Tuesday, October 27, 2015

Ted Strickland Spent A Lot Of Time In Congress Voting WITH Rob Portman And Against Sherrod Brown


Former Ohio Governor Ted Strickland has been very careful to not do any debates with his progressive Democratic opponent, P.G. Sittenfeld. Watching the video of the two of them above, a very rare instance of them sharing a podium-- at a Hamilton County Democratic Party fundraiser Strickland couldn't worm his way out of-- it's pretty easy to understand why Strickland is so scared to debate Sittenfeld. Will He be too scared to debate Rob Portman too? Of course with those two, they agree on so much, what would they debate anyway?

Sittenfeld's energy and youth-- and his skill as a speaker and a debater-- stand in stark contrast to the doddering Strickland, who would be, if elected, the oldest Senate freshman ever, anywhere. He stumbles again and again and can barely express himself. Sittenfeld will be able to make a much better case against Portman-- as he did in the clip above. New York already has two very Establishment senators, Chuck Schumer and Kirsten Gillibrand but Schumer recruited Strickland and is trying to force him down Ohio Democrats' throats even though Strickland is way too conservative for most Democrats in the state. Strickland's now-shadowy position on gun control is horrific as we've mentioned before-- and there are reasons why the NRA gave him an A+ and endorsed him over John Kasich in their last gubernatorial race (in which Kasich ousted him from the office, 49-47%). Brent Larkin, probably the most respected political reporter in Ohio, wrote about it Friday for the Cleveland Plain Dealer. Strickland, he explained, "has been firing blanks in the gun war for decades."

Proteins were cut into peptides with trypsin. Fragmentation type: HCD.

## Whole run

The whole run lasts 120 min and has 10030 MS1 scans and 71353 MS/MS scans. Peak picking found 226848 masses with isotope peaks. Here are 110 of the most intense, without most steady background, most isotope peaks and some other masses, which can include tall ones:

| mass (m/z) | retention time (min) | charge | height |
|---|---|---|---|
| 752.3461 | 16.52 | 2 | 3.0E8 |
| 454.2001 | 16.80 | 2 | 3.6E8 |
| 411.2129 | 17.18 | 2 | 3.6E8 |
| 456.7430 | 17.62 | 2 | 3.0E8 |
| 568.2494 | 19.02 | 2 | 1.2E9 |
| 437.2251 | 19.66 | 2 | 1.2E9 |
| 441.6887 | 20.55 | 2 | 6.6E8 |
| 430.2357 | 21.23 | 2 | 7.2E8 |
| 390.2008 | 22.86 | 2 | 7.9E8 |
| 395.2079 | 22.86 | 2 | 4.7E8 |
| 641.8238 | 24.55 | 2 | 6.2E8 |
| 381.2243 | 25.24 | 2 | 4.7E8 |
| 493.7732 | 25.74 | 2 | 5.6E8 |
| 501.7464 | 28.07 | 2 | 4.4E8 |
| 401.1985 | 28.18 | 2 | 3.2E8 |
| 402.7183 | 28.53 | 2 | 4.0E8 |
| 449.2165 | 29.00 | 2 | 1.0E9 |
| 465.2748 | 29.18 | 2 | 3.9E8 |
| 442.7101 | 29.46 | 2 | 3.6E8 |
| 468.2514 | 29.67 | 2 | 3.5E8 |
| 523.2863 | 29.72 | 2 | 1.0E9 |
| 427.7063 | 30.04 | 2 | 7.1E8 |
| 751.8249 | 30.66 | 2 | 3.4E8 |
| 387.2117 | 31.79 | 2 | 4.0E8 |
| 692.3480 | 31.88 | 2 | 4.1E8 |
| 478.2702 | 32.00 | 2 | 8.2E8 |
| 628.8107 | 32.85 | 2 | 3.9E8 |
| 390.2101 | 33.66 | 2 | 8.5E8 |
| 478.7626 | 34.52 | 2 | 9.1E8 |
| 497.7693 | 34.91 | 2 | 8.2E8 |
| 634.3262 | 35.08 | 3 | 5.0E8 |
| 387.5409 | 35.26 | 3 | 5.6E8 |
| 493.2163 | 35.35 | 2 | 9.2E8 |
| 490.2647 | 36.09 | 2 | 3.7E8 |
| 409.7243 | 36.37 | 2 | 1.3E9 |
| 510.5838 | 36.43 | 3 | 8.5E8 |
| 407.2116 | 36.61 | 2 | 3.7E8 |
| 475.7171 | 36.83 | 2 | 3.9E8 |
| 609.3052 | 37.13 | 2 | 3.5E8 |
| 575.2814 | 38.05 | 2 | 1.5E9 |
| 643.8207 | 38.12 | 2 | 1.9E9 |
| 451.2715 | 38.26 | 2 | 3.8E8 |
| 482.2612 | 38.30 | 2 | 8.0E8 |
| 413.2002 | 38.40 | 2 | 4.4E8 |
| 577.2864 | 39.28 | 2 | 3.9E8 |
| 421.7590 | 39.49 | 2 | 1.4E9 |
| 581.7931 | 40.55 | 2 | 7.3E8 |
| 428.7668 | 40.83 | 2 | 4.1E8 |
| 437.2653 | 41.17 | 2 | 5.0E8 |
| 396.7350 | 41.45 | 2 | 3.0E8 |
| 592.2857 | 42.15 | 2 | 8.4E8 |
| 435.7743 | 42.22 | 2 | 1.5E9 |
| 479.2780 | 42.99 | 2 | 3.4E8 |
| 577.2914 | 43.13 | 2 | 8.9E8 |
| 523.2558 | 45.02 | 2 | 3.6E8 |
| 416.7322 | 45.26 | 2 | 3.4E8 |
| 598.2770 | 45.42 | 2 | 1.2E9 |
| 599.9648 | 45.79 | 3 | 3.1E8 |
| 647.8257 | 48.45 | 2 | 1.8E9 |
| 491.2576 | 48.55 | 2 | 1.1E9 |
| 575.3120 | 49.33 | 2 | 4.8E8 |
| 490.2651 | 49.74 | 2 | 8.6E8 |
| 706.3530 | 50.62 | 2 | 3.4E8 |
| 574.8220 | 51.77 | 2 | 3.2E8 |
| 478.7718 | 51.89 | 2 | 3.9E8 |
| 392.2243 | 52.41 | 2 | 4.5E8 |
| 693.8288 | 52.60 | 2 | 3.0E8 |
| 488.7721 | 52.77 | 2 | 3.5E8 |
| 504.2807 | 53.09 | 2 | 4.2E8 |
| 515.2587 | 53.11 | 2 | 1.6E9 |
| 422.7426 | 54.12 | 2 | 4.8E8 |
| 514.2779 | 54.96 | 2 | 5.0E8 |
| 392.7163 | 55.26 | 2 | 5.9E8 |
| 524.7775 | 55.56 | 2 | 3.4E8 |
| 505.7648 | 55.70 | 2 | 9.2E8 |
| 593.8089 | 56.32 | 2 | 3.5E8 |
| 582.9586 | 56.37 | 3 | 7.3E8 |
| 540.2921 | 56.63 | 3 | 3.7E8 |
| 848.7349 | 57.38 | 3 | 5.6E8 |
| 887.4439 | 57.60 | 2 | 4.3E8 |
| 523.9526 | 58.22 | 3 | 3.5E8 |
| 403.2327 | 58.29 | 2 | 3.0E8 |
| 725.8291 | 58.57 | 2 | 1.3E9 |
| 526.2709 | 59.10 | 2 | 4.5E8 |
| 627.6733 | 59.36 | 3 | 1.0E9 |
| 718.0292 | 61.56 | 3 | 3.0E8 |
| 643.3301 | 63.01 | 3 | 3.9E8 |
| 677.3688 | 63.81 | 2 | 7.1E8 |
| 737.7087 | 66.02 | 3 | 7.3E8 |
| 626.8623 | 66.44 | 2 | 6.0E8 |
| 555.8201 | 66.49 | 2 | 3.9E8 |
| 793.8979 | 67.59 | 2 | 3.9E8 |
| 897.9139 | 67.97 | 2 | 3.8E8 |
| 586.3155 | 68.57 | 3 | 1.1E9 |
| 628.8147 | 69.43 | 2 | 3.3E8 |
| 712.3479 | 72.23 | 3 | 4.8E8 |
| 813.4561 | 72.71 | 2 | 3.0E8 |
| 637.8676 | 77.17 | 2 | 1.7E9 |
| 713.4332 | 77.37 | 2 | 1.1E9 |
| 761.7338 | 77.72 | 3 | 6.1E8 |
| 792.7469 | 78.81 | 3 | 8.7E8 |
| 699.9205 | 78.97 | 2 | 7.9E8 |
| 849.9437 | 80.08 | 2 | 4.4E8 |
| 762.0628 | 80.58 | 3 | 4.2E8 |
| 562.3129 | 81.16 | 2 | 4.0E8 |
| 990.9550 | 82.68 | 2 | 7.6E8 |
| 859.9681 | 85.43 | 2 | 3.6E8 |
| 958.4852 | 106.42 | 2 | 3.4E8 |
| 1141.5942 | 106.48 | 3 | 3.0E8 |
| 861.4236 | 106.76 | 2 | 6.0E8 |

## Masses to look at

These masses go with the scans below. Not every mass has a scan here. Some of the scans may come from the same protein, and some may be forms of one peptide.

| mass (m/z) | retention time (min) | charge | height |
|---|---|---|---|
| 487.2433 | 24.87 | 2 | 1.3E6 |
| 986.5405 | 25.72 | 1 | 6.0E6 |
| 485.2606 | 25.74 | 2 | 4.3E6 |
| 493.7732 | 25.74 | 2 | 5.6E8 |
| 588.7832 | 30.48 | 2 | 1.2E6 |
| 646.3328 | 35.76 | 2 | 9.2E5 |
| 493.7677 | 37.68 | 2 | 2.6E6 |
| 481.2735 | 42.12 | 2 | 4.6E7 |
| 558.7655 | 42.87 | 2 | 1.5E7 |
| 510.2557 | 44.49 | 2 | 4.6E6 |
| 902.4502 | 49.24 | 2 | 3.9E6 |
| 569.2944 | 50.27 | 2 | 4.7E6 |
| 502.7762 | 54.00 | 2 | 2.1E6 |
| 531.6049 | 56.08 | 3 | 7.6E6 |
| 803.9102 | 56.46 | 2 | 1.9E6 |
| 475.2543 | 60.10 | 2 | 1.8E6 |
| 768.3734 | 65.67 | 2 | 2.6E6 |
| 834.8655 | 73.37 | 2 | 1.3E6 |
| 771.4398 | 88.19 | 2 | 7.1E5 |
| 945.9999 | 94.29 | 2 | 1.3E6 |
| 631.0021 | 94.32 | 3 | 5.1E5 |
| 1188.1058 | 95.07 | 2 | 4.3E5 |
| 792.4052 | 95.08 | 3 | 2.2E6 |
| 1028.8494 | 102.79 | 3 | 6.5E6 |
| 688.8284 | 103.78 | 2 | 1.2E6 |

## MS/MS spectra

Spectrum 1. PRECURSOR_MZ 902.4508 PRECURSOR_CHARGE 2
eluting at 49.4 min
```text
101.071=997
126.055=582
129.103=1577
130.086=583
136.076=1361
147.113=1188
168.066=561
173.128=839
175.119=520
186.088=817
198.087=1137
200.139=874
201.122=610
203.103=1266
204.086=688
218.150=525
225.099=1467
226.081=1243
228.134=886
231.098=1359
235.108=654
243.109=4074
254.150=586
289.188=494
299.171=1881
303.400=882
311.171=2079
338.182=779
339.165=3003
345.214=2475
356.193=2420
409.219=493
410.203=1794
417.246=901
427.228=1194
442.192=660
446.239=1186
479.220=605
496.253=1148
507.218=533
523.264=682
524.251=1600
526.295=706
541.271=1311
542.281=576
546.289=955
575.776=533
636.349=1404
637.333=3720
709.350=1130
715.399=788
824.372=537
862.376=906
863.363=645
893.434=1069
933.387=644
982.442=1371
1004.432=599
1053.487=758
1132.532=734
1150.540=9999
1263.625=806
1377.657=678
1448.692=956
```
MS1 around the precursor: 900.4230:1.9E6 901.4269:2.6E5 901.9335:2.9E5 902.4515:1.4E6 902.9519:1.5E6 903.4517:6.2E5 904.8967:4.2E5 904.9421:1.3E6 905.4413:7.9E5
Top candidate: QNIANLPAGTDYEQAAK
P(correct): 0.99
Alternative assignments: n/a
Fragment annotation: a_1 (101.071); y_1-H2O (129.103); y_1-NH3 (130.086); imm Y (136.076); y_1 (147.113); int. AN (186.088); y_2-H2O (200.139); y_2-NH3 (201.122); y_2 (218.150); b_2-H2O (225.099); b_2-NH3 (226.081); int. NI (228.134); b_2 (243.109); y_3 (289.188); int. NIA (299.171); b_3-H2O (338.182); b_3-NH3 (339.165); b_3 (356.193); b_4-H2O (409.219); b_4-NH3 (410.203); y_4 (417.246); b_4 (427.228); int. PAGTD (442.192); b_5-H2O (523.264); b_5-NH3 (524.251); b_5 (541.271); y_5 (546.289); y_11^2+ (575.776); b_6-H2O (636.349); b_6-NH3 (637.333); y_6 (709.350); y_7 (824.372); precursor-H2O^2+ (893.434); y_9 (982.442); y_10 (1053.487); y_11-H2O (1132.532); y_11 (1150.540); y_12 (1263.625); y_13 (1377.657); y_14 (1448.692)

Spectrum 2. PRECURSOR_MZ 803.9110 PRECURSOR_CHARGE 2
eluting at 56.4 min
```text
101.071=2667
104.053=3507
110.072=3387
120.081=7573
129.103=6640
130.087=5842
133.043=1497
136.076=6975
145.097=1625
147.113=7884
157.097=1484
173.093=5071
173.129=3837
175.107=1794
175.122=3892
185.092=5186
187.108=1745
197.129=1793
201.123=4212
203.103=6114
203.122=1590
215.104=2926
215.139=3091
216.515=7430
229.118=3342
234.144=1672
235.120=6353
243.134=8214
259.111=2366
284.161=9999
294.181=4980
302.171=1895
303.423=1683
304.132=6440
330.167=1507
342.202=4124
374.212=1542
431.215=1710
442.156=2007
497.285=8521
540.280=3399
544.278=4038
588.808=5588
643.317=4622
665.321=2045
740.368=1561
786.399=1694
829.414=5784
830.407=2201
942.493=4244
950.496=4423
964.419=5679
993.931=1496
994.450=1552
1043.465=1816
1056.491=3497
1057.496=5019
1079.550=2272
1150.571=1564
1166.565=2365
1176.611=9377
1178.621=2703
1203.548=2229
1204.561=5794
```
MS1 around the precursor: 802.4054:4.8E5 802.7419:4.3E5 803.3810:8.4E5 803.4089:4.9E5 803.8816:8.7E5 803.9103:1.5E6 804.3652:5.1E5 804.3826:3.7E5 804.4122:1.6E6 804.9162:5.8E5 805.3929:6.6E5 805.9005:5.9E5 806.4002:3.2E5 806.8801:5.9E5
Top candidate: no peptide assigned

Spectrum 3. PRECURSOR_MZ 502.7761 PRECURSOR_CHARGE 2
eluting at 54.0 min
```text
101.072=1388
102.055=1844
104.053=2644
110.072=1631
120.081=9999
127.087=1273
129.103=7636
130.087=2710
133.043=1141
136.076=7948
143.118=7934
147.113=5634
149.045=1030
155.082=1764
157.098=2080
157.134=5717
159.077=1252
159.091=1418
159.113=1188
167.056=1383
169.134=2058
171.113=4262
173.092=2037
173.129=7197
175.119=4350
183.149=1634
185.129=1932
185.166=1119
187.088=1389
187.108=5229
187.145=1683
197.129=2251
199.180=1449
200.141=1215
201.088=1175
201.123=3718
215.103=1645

On Nov. 8 of next year, there's a significant likelihood Democrats will ask Ohioans to elect Clinton president and Strickland senator. Clinton and Strickland will peddle their partnership as a marriage for the ages... [but] the marriage will be rooted in hypocrisy.

...During a career in elected office that spanned nearly 20 years, Strickland opposed every single measure that would reasonably restrict access to guns. So effectively did Strickland kowtow to the gun lobby that the NRA awarded Strickland an "A" grade in every election between 1994 and 2010.

..."What is wrong is us that we can't stand up to the NRA and the gun lobby and the gun manufacturers?" Clinton asked at a rally earlier this month in south Florida. "This is not just tragic. We don't just need to pray for people. We need to act."

Strickland has now tweaked his campaign message to say he now supports "common-sense background checks," including closing the gun show loophole. A campaign spokeswoman said the governor's view began to change in the wake of the Sandy Hook killings. A more likely explanation might be that the flip-flop came after it became clear Portman would win the NRA endorsement.

Whatever the reason, the facts are not Strickland's friend on the gun show issue.

In both his 2006 and 2010 campaigns for governor, Strickland categorically and repeatedly ruled out any support for background checks of weapons purchased at gun shows.

  ...In his 2010 campaign against John Kasich, Strickland ran an ad excoriating Kasich for wanting to close the loophole. And a nauseating 2010 flyer entitled "Kasich's Dirty Dozen"-- paid for by that bastion of progressive government, the Ohio Democratic Party-- said Kasich should not be elected governor because he supported some eminently reasonable laws designed to curb gun deaths.

That same state party has endorsed Strickland in next year's Senate primary against Cincinnati Councilman P.G. Sittenfeld. Like Clinton, Sittenfeld supports sweeping changes to gun laws... [H]e's a far better fit for Clinton.

Especially when she lashes out at politicians who "put the NRA ahead of American families."